Please note that the following document, although believed to be correct at the time of issue, may not represent the current position of the CRA.
Prenez note que ce document, bien qu'exact au moment émis, peut ne pas représenter la position actuelle de l'ARC.
Principales Questions: Can the CRA provide examples of (A) any fact patterns on which rulings have been requested or granted under the MLI and (B) any fact patterns on which the CRA has applied the PPT (and whether the CRA also applied GAAR in those situations)?
Position Adoptée: General comments provided.
Reasons: The Income Tax Rulings Directorate has not yet been asked to provide an advance income tax ruling on the application of the PPT as introduced by the MLI, and the CRA has not yet audited taxation years in which the changes to tax treaties introduced by the MLI are in force and effect.
2020 Canada Tax Foundation
Question 6: Multi-Lateral Instrument and “Principal Purpose” Test
Multilateral Convention to Implement Tax Treaty Related Measures to Prevent Base Erosion and Profit Shifting (MLI) became effective January 1, 2020, for many of Canada’s income tax treaties. Among other provisions, the MLI contains an anti-avoidance rule (often referred to as the principle purpose test (PPT)). Unfortunately, there has been limited guidance on the specific situations in which the PPT may (or may not) apply. Moreover, it remains unclear the extent to which the PPT will be administered and applied in a manner similar to that of Canada’s domestic general anti-avoidance rule (GAAR).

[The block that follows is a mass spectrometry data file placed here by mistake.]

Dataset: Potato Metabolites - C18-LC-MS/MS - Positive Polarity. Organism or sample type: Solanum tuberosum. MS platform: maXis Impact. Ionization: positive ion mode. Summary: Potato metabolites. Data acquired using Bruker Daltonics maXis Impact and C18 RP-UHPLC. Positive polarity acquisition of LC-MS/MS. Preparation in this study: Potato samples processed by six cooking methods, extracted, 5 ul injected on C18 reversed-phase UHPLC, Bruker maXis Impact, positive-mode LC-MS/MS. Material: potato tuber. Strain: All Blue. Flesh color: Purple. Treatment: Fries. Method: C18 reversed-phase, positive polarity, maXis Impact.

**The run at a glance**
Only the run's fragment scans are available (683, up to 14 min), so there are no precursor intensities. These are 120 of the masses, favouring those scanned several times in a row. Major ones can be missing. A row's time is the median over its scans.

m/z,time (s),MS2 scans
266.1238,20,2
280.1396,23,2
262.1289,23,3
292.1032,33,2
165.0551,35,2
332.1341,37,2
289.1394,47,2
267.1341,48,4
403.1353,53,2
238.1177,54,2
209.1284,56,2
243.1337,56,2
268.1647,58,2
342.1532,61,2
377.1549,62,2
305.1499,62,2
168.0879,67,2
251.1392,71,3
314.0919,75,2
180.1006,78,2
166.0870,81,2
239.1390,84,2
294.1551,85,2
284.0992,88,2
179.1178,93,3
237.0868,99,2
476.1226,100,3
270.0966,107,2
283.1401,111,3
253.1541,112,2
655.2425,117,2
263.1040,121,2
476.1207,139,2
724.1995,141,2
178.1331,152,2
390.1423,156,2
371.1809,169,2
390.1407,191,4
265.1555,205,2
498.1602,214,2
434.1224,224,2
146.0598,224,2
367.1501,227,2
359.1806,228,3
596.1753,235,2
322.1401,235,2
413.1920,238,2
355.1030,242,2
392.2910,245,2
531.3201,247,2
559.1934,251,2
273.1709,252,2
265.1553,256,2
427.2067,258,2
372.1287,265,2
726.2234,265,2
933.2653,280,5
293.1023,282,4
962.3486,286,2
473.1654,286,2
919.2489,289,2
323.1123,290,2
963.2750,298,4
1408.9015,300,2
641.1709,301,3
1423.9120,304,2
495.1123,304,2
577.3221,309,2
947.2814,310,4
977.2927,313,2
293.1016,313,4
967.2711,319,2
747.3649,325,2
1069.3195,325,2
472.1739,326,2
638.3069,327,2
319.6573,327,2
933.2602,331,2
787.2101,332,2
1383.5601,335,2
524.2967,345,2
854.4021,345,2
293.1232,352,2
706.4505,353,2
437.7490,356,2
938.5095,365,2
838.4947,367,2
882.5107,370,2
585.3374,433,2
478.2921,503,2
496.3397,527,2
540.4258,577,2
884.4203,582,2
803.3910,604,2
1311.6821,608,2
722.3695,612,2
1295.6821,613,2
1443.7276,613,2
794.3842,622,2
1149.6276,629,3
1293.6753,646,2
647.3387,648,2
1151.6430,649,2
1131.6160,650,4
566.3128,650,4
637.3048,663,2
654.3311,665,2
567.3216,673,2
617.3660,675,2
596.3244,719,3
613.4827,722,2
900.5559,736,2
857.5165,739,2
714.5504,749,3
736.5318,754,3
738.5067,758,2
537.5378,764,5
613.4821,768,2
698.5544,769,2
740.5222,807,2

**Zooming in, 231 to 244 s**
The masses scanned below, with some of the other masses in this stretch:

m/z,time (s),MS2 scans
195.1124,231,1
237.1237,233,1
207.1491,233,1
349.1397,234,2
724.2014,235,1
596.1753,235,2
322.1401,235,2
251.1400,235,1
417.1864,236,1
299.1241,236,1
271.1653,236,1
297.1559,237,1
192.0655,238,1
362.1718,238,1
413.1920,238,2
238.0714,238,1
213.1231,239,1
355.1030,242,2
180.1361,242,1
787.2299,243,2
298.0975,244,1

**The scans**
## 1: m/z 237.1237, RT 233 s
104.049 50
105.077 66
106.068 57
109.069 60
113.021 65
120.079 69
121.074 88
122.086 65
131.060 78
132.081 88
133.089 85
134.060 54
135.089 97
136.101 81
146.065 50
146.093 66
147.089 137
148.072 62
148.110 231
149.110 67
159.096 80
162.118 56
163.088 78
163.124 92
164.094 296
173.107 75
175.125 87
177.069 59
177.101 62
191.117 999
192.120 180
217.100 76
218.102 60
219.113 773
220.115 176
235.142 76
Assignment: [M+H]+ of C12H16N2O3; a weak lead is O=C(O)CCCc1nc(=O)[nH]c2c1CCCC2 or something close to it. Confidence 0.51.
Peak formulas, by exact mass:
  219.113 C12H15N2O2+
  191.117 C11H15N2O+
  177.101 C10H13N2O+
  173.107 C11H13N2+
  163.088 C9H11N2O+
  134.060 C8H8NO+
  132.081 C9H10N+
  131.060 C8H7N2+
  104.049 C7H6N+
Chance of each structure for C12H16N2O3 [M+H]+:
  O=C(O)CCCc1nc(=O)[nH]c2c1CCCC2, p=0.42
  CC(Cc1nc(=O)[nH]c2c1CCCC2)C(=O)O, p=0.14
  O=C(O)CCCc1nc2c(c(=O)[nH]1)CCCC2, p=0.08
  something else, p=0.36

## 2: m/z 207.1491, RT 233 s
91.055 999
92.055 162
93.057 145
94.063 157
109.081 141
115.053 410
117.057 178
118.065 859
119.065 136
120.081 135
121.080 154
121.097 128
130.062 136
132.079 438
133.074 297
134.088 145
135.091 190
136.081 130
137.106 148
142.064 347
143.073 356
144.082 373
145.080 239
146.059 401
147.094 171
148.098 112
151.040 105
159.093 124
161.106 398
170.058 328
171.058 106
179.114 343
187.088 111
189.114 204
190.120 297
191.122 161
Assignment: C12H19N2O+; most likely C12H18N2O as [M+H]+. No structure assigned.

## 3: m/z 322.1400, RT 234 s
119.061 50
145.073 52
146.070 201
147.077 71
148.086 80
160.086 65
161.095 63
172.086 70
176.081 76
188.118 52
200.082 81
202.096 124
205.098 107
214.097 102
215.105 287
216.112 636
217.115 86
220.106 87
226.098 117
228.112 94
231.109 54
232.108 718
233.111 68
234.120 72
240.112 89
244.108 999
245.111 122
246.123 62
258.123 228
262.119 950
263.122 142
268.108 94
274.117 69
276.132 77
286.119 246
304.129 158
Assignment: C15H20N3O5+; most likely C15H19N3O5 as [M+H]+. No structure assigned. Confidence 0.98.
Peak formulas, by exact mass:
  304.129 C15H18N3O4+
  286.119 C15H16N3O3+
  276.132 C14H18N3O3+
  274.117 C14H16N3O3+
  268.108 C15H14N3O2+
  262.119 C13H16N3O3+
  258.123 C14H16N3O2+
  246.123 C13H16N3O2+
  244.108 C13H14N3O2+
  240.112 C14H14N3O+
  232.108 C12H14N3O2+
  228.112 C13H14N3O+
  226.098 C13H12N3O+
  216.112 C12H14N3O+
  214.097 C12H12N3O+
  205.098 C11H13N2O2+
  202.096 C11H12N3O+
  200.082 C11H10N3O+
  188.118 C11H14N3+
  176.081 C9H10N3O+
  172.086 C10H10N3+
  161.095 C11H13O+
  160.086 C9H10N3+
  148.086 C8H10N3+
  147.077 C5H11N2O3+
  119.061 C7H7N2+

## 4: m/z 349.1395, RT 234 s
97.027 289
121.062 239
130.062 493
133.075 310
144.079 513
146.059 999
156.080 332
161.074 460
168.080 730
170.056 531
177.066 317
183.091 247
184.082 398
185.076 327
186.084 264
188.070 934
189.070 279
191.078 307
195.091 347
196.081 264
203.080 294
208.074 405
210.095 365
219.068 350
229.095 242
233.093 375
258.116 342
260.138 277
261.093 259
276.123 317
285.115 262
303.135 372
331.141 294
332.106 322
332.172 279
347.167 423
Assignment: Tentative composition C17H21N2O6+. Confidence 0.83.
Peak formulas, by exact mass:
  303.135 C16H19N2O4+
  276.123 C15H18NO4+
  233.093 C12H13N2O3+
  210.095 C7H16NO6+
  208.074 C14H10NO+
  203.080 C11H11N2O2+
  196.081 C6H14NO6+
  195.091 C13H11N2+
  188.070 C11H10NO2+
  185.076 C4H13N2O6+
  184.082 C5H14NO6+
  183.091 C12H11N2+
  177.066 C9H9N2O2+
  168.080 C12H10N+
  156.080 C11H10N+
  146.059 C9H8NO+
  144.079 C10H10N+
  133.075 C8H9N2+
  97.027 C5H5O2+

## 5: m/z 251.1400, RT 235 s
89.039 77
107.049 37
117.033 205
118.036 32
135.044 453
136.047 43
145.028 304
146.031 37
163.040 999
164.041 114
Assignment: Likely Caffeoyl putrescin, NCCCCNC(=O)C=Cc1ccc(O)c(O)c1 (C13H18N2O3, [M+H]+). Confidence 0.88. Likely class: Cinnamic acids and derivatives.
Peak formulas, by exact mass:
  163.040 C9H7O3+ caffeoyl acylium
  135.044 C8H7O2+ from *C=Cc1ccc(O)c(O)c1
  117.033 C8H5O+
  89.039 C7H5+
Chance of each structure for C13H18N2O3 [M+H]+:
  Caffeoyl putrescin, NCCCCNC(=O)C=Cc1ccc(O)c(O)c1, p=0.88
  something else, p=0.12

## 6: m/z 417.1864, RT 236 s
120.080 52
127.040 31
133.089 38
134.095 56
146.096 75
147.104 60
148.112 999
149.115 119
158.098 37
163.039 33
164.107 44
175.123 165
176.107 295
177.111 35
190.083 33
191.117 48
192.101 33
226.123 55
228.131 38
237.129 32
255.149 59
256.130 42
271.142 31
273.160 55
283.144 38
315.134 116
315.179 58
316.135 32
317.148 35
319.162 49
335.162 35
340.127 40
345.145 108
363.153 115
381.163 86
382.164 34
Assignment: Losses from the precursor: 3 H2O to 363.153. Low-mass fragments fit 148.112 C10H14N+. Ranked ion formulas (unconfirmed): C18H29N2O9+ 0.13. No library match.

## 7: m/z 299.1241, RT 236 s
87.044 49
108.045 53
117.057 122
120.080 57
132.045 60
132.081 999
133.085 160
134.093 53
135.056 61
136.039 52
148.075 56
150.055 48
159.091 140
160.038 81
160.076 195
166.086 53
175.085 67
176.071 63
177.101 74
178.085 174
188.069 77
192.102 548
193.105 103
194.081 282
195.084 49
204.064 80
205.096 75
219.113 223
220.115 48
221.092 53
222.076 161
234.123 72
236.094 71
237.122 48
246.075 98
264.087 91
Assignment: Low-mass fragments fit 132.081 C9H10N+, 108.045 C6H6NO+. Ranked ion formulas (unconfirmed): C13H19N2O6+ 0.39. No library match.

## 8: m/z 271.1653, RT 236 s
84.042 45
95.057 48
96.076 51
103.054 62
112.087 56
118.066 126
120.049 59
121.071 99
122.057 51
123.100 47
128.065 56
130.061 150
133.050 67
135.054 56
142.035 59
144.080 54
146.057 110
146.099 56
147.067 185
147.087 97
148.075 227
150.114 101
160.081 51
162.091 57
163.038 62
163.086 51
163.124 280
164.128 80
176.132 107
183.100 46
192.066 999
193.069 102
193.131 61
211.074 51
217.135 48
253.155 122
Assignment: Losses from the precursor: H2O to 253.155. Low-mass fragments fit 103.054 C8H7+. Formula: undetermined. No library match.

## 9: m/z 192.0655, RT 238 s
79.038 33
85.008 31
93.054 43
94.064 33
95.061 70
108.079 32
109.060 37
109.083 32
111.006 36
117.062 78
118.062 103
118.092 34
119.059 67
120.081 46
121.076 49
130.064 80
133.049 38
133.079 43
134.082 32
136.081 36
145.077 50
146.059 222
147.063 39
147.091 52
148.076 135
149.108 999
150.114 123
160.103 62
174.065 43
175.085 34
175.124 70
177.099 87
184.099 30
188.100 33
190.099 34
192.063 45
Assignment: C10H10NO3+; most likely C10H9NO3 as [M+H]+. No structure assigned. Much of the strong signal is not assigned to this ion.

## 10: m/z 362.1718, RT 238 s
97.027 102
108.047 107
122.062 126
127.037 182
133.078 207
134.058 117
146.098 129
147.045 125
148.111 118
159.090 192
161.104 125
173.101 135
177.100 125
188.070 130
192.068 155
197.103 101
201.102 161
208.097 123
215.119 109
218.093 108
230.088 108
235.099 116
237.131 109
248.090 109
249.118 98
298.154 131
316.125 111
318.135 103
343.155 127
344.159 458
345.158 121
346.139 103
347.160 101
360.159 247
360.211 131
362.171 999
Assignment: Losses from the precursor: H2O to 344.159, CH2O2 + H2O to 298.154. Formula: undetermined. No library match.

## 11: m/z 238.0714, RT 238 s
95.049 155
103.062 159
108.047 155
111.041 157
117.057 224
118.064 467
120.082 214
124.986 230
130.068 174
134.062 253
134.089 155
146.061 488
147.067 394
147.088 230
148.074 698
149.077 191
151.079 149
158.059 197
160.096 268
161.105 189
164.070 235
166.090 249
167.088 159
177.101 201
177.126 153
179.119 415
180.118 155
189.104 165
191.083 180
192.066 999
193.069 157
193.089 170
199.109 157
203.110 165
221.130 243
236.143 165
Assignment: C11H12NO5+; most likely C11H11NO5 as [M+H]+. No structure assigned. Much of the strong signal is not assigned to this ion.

Can the Canada Revenue Agency (CRA) provide examples of:
A. any fact patterns on which rulings have been requested or granted under the MLI; and
B. any fact patterns on which the CRA has applied the PPT (and whether the CRA also applied GAAR in those situations)?